Onyx reviews: The
Scarecrow by Michael Connelly
Michael Connelly got his start in writing as a crime beat reporter, so he
knows whereof he speaks in creating the character of Jack McEvoy, a reporter for
the now-defunct Rocky Mountain Times whose greatest claim to fame is that he ended the reign of terror of the
serial killer dubbed the Poet. After those events, and the best-selling book he
wrote about the case, he landed a high-paying job
with the LA Times. Unfortunately, when the newspaper started cutting positions to
maintain its dwindling budget, McEvoy's hefty salary outweighed
his reputation. He is #99 out of 100 employees laid off in the current round.
His reputation gives him one advantage over the other dismissed employees: two weeks' notice. Most of his coworkers
were escorted from the building, clutching their
personal possessions in cardboard boxes.
His employer isn't doing this completely out of loyalty to McEvoy; rather,
they want him to train his replacement, Angela Cook, an eager young cub who will
probably be a fine reporter, but who lacks the street smarts and the connections
to provide the checks and balances that define the relationship between the
police department and the media. Jack worries about the stories she'll miss
because of her inexperience. It's not his problem, though.
Two weeks is also enough time for one last story, a chance to go out in a
blaze of glory. It's a kind of anticipatory schadenfreude. If the story is big
enough, it will make him more attractive when he goes on the job hunt, but it
will also be a way to make his soon-to-be-former employers look bad for dismissing
The case that comes across his desk doesn't look promising at first. A
distraught and angry grandmother makes a crank call to Jack after he writes an article
that merely parrots the information from a police report about a young black
drug dealer accused of murdering a white woman. Her grandson is innocent, she
maintains, and Jack feels just bad enough to dig deeper, though he figures the
story will be about the downward spiral of a young man rather than turning up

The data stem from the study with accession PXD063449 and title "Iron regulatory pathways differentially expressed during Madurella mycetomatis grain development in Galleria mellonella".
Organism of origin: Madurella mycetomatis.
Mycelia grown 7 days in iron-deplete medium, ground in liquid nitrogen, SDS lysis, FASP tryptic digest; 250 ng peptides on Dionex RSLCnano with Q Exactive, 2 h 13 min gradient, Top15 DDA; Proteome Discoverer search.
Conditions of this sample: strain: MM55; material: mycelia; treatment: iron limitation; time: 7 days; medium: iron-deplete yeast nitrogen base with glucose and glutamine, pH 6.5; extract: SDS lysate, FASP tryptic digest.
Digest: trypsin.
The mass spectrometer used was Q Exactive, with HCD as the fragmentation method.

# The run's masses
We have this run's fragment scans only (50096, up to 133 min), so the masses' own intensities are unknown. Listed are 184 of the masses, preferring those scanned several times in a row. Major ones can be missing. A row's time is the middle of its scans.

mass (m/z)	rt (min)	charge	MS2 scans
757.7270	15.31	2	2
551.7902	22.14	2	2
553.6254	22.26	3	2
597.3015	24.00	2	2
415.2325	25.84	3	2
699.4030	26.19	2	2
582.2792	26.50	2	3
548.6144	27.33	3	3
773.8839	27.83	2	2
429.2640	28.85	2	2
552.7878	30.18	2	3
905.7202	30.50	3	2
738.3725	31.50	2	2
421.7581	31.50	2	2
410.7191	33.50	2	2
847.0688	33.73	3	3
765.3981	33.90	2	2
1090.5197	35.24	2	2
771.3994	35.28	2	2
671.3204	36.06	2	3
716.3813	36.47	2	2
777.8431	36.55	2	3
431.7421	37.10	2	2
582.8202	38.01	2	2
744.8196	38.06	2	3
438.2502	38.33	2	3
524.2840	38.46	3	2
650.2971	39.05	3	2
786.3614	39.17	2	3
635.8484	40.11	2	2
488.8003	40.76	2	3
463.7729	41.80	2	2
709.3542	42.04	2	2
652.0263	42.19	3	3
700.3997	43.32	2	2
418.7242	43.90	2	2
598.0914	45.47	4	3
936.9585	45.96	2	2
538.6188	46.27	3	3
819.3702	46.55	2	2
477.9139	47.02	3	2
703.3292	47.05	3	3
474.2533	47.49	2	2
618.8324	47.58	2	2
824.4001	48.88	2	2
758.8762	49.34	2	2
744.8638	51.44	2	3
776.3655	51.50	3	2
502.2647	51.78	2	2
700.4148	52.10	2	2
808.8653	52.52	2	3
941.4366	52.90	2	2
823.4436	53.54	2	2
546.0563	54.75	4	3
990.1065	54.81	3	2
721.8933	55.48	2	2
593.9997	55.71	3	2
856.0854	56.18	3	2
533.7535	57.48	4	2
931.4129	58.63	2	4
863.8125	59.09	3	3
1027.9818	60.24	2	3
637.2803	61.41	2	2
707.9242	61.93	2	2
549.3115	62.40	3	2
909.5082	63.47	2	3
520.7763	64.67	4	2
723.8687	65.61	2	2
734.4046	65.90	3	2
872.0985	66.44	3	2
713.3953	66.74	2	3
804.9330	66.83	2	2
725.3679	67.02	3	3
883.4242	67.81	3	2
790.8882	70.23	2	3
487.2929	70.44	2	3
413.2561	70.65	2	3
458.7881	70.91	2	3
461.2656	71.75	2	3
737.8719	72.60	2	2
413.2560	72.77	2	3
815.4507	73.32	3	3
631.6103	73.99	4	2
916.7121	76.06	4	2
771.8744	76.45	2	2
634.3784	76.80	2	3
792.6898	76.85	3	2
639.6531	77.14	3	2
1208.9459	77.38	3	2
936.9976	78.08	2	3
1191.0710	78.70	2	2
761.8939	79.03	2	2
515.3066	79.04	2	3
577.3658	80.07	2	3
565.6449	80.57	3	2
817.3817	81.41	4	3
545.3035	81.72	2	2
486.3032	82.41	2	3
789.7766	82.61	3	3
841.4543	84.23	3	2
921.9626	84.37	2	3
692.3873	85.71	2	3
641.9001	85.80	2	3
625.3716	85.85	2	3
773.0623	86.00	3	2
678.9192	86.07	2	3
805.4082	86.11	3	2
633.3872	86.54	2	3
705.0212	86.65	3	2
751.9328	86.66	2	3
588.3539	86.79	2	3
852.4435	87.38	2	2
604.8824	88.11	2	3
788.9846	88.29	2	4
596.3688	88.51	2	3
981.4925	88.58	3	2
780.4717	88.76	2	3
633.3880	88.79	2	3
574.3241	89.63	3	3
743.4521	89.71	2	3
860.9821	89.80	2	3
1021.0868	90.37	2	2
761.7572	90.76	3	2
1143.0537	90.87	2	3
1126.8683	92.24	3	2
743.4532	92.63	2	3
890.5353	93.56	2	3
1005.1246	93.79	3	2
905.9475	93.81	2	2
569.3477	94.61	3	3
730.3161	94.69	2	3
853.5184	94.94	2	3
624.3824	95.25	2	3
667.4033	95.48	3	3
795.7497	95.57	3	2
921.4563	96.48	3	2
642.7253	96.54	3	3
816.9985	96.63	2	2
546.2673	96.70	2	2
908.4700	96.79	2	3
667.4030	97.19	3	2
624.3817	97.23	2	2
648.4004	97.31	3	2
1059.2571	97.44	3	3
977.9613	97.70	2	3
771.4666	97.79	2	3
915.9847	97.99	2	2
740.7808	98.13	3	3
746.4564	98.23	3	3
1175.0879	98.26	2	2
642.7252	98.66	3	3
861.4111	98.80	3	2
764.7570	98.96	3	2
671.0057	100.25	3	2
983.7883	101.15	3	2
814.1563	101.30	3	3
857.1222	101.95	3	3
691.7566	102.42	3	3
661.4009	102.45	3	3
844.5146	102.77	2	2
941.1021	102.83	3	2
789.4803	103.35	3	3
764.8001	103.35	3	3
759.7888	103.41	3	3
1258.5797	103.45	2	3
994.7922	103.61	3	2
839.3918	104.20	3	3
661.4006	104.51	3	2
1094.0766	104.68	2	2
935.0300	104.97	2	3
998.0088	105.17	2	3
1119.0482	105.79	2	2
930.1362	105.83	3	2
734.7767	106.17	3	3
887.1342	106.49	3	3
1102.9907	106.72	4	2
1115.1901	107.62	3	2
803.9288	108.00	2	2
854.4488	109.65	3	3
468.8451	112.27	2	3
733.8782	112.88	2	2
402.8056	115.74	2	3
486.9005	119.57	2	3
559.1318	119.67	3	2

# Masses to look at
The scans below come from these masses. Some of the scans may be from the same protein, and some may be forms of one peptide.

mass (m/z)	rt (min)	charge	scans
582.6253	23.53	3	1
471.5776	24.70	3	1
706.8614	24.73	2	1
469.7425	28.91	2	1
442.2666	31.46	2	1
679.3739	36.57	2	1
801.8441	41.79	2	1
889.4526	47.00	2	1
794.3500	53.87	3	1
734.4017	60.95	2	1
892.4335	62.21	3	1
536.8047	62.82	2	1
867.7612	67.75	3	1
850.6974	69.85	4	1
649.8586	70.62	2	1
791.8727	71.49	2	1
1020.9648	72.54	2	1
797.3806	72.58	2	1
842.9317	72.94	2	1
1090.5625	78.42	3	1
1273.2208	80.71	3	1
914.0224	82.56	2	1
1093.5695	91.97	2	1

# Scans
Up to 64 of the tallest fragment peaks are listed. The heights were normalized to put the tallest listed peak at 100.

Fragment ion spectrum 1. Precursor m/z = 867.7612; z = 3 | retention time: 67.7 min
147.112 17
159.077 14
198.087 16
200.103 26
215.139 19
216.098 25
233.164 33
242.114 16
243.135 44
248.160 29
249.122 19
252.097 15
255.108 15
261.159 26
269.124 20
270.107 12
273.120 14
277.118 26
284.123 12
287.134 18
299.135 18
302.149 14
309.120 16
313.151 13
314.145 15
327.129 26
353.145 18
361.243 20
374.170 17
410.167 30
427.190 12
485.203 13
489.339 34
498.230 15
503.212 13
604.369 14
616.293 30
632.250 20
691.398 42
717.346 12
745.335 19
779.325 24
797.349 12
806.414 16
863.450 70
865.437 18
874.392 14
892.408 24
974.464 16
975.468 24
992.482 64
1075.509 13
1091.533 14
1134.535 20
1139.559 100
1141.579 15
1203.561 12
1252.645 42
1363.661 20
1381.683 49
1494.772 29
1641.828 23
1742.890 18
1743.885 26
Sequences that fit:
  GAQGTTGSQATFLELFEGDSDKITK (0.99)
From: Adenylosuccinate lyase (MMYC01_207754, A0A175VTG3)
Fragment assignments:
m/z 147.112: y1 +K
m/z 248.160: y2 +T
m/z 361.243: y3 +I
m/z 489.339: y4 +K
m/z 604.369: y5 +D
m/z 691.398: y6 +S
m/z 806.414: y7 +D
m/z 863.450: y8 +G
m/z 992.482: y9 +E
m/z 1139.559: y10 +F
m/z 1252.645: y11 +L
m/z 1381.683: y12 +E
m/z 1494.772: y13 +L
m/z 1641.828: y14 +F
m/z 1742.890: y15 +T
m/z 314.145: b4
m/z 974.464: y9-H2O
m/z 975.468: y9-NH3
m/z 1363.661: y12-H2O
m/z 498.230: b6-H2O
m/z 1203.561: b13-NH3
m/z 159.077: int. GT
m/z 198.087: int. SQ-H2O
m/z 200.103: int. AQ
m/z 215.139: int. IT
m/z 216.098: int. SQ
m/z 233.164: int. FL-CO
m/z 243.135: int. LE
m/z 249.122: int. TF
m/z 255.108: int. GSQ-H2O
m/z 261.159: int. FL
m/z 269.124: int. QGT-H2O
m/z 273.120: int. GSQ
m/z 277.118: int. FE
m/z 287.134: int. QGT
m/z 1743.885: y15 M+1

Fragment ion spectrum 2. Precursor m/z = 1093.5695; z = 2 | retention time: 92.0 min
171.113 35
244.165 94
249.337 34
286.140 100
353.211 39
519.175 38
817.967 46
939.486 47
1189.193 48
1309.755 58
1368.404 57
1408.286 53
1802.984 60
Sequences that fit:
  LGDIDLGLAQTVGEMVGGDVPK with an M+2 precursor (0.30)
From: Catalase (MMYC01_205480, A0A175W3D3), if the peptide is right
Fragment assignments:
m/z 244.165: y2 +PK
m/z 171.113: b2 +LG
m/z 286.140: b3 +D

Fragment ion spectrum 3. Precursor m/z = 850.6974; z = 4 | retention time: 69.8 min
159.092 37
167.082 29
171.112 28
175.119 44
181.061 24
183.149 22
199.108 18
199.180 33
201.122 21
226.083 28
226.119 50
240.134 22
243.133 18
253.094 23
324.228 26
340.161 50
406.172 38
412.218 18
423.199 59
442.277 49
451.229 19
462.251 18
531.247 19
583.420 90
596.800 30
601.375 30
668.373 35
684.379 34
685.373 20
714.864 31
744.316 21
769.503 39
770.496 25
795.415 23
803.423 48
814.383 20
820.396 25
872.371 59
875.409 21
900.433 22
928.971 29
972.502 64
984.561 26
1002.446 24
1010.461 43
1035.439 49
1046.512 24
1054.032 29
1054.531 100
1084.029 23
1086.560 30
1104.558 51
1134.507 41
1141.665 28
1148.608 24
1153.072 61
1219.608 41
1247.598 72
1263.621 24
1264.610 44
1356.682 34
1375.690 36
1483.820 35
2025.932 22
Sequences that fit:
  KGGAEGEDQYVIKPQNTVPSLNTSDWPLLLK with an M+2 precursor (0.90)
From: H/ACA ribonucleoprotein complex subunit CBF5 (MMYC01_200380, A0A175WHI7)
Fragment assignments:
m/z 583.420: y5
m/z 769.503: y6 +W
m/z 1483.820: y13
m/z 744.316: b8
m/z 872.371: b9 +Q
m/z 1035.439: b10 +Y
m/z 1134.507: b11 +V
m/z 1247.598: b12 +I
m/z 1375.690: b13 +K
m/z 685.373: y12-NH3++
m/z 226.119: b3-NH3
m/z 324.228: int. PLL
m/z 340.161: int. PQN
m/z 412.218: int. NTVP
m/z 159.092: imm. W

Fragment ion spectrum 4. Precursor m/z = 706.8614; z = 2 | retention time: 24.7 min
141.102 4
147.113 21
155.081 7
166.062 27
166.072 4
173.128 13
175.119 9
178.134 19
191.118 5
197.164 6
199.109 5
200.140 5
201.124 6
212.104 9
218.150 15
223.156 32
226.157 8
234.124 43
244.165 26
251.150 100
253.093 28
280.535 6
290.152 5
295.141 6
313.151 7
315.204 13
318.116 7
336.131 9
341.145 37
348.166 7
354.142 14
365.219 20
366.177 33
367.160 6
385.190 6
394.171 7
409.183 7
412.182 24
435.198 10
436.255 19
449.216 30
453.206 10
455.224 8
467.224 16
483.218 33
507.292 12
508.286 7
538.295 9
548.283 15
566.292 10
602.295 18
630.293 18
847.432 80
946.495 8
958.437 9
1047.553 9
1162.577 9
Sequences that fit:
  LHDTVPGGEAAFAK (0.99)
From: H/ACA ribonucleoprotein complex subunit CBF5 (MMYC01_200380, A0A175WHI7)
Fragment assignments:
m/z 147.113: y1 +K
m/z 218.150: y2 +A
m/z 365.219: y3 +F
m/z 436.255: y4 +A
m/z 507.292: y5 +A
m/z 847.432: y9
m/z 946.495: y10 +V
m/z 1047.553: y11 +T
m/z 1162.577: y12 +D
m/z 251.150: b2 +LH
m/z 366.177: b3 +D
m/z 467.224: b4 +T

Angela Cook is a firecracker. She can file stories from the
field using her mobile device, and undercuts Jack at every chance, using his
stooped shoulders to climb the career ladder. However, her diligence turns up a
second murder victim who died under identical circumstances. The second victim's
husband is in prison for her death, so the fact that a serial killer seems
to be at work sets two men free.
Once McEvoy realizes the scope of the story he's on, he gets in touch with
Rachel Walling, the FBI agent who is perpetually in the doghouse with her
superiors, at least in part because of her romantic involvement with McEvoy. Her
cavalier disregard for bureau regulations in leaping to his assistance puts her
well on the way to joining McEvoy on the unemployment line.
McEvoy has much in common with Connelly's regular series protagonist,
Harry Bosch—his demeanor, world view, and marital status. Walling is a
little more enigmatic—stone cold as an agent and yet clearly smitten by
The serial killer's identity isn't a mystery to the reader. In fact, Wesley
introduced before McEvoy enters the story, though the nature of his exploits
takes a while longer to emerge. Connelly keeps readers up to date on the
killer's whereabouts and nefarious thought processes through frequent interludes.
As the threat detector at an underground data silo that stores confidential
files for companies around the country, Carver has access to information that
allows him to hand-pick his victims. When McEvoy starts getting close, the
killer uses his connections to mess with the reporter's credit cards and bank
Though the serial killer case is reasonably interesting, and the interactions
between McEvoy and Walling touching, the book's greatest strength is Connelly's insight into newspaper publishing.
He speaks the language of the business,
bandying around terms like leads, bullets, slugs, and story budgets. He
understands column inches and the importance of appearing above the fold. He has
also kept up to date with the changing face of the business, where stories often
break on the web the night before they hit the newsstands.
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